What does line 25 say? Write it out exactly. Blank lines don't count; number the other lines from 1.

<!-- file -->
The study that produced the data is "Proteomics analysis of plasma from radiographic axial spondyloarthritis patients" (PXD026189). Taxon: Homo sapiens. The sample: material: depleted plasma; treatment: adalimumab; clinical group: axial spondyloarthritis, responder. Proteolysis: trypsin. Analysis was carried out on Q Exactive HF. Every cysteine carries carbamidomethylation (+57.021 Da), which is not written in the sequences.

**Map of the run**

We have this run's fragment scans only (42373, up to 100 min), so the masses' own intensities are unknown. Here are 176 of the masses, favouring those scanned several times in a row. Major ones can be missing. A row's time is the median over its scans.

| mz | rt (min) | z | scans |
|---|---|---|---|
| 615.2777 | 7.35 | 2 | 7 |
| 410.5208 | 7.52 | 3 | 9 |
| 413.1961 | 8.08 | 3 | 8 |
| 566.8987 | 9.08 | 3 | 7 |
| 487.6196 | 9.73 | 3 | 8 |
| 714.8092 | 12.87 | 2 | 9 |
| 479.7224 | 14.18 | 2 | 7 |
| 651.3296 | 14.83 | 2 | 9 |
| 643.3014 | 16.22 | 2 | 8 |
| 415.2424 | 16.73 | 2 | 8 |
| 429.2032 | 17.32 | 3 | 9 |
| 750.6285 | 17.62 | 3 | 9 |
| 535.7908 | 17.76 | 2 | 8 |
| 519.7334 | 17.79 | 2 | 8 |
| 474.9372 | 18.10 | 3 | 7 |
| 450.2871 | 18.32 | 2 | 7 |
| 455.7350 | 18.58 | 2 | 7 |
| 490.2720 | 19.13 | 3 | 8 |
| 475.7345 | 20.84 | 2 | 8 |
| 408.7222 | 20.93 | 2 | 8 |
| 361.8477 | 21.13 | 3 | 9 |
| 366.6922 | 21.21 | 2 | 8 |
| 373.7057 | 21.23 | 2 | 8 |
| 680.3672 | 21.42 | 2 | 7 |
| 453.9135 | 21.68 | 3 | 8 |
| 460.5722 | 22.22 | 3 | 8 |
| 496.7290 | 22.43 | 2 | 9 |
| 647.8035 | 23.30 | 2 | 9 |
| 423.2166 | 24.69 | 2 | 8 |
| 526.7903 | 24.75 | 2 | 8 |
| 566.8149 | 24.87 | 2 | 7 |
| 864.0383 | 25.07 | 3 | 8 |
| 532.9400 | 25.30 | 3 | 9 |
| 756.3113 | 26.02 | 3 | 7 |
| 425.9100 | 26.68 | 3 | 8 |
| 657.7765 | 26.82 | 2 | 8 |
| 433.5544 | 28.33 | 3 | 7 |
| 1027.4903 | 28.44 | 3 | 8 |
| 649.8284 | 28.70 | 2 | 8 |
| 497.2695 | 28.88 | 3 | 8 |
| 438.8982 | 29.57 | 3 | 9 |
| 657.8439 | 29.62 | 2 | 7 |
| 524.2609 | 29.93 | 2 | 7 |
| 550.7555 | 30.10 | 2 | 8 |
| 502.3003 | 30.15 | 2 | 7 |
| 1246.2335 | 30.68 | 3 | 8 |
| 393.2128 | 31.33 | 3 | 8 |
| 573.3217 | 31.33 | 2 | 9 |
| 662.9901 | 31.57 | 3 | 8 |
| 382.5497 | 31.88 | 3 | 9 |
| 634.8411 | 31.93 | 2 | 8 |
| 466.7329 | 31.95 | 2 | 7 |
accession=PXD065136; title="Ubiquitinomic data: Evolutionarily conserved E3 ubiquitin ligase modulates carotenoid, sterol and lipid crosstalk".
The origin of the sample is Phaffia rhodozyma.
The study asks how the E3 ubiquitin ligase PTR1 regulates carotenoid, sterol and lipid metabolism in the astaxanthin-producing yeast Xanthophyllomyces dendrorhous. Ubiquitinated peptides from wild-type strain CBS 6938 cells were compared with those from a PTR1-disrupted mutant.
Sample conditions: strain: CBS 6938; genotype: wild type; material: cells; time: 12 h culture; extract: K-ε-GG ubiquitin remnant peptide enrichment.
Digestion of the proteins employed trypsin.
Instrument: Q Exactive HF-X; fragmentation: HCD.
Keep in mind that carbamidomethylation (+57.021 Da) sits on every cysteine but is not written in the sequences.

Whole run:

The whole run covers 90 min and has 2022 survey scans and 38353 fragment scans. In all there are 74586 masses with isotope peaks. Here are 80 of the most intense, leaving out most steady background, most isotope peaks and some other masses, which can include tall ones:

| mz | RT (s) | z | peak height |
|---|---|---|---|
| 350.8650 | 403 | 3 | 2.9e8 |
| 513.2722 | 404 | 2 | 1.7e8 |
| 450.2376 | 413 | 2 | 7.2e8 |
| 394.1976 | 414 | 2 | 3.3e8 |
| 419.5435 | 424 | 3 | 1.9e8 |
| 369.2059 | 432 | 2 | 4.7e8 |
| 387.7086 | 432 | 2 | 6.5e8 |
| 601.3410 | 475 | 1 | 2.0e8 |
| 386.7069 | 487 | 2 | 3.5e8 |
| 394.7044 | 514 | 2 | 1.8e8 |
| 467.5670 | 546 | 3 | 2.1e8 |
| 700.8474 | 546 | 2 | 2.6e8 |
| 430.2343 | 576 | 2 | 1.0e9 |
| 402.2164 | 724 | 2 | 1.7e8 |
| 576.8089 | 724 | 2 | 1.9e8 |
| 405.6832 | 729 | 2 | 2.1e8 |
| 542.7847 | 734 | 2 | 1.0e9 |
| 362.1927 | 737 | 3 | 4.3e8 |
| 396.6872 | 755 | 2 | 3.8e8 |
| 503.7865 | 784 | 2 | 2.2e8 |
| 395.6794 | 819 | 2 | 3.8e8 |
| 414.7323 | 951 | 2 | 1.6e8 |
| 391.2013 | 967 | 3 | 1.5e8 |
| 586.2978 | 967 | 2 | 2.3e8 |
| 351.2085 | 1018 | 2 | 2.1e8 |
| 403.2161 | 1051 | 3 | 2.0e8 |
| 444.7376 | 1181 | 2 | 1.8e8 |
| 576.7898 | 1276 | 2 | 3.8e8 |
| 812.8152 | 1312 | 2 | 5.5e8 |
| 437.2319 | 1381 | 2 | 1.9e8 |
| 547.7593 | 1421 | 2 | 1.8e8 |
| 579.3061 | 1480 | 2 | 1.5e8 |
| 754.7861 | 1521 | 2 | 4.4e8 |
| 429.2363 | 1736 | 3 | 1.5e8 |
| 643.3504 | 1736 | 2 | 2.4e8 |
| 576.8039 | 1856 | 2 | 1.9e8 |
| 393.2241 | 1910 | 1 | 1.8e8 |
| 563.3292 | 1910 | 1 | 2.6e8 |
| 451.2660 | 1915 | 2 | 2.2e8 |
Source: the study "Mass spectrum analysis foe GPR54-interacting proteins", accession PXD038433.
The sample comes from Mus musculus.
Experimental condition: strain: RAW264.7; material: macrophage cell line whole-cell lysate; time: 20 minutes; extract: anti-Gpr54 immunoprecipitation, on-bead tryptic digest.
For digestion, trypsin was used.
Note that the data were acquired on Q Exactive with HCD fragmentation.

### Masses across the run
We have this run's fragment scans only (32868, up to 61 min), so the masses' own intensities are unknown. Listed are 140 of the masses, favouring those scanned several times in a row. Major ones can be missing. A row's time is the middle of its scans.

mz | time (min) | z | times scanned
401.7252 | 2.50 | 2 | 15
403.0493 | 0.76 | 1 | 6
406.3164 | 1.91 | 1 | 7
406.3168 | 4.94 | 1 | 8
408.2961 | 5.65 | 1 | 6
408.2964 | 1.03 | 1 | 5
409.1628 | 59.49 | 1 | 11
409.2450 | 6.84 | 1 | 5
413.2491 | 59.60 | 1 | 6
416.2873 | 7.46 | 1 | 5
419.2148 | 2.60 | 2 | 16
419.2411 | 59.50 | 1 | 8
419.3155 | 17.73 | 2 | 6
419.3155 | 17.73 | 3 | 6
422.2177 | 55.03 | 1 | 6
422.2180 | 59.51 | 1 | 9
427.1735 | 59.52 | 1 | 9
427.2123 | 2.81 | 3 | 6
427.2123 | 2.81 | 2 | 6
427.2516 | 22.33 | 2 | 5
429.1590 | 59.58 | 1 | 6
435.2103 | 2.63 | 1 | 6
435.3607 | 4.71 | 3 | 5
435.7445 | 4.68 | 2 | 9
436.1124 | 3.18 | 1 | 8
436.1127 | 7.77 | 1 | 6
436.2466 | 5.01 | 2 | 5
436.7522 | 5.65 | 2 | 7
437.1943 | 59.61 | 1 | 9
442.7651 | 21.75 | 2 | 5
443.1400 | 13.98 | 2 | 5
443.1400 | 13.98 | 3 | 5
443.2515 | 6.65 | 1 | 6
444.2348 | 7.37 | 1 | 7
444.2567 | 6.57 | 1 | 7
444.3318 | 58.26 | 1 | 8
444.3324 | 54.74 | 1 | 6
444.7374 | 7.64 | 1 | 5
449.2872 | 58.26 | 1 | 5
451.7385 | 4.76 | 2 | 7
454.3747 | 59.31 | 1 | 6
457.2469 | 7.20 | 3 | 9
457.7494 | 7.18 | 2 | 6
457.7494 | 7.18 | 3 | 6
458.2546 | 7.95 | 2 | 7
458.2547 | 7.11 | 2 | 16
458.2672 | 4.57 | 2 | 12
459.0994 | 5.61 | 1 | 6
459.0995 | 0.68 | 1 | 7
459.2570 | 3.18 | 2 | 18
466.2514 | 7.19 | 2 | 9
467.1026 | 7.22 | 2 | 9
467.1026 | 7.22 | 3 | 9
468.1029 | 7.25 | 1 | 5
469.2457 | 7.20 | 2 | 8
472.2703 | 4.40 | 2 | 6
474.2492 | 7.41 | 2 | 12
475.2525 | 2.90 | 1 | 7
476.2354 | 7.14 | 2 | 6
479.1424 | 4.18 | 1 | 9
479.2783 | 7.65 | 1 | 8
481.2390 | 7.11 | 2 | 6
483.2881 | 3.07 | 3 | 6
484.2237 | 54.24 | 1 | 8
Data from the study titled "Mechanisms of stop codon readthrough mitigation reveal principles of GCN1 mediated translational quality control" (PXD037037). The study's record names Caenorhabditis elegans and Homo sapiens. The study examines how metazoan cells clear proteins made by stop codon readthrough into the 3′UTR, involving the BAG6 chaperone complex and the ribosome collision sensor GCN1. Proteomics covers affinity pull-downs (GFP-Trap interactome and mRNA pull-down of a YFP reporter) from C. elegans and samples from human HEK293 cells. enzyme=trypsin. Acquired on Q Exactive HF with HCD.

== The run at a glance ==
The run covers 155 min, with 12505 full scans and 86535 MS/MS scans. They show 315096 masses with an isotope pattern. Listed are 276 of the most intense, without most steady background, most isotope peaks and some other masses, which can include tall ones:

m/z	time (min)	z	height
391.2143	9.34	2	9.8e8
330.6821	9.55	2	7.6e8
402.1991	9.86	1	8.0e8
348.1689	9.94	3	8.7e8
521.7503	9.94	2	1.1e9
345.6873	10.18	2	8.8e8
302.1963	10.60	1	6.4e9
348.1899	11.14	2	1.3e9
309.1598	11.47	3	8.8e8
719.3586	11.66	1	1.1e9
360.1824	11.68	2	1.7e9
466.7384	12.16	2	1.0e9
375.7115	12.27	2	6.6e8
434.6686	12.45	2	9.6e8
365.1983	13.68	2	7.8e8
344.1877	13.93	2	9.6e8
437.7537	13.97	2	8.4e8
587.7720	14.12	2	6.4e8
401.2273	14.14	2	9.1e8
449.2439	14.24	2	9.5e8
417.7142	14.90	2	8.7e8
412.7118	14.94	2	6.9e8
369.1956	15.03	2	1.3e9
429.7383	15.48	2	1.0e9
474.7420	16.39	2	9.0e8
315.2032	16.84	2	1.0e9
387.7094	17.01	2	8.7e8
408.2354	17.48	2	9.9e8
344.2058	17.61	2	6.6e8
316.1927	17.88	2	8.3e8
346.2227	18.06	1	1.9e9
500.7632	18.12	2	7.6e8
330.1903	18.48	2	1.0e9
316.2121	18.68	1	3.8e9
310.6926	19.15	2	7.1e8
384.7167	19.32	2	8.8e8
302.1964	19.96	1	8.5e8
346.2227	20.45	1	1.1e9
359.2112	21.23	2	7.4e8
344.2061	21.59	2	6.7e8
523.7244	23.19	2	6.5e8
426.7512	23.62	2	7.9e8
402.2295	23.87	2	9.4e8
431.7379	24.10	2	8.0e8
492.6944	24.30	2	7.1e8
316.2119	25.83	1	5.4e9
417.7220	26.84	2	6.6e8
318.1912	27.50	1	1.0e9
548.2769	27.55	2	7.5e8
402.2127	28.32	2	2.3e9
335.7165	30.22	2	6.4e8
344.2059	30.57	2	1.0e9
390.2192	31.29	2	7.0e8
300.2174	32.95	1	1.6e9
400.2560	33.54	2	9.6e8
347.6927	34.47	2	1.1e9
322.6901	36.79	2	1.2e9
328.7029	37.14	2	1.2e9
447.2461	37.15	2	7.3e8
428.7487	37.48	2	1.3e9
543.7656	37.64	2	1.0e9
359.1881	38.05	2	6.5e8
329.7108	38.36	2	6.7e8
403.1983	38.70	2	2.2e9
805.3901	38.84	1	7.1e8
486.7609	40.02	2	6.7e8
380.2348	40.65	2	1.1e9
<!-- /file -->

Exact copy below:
| 408.7222 | 20.93 | 2 | 8 |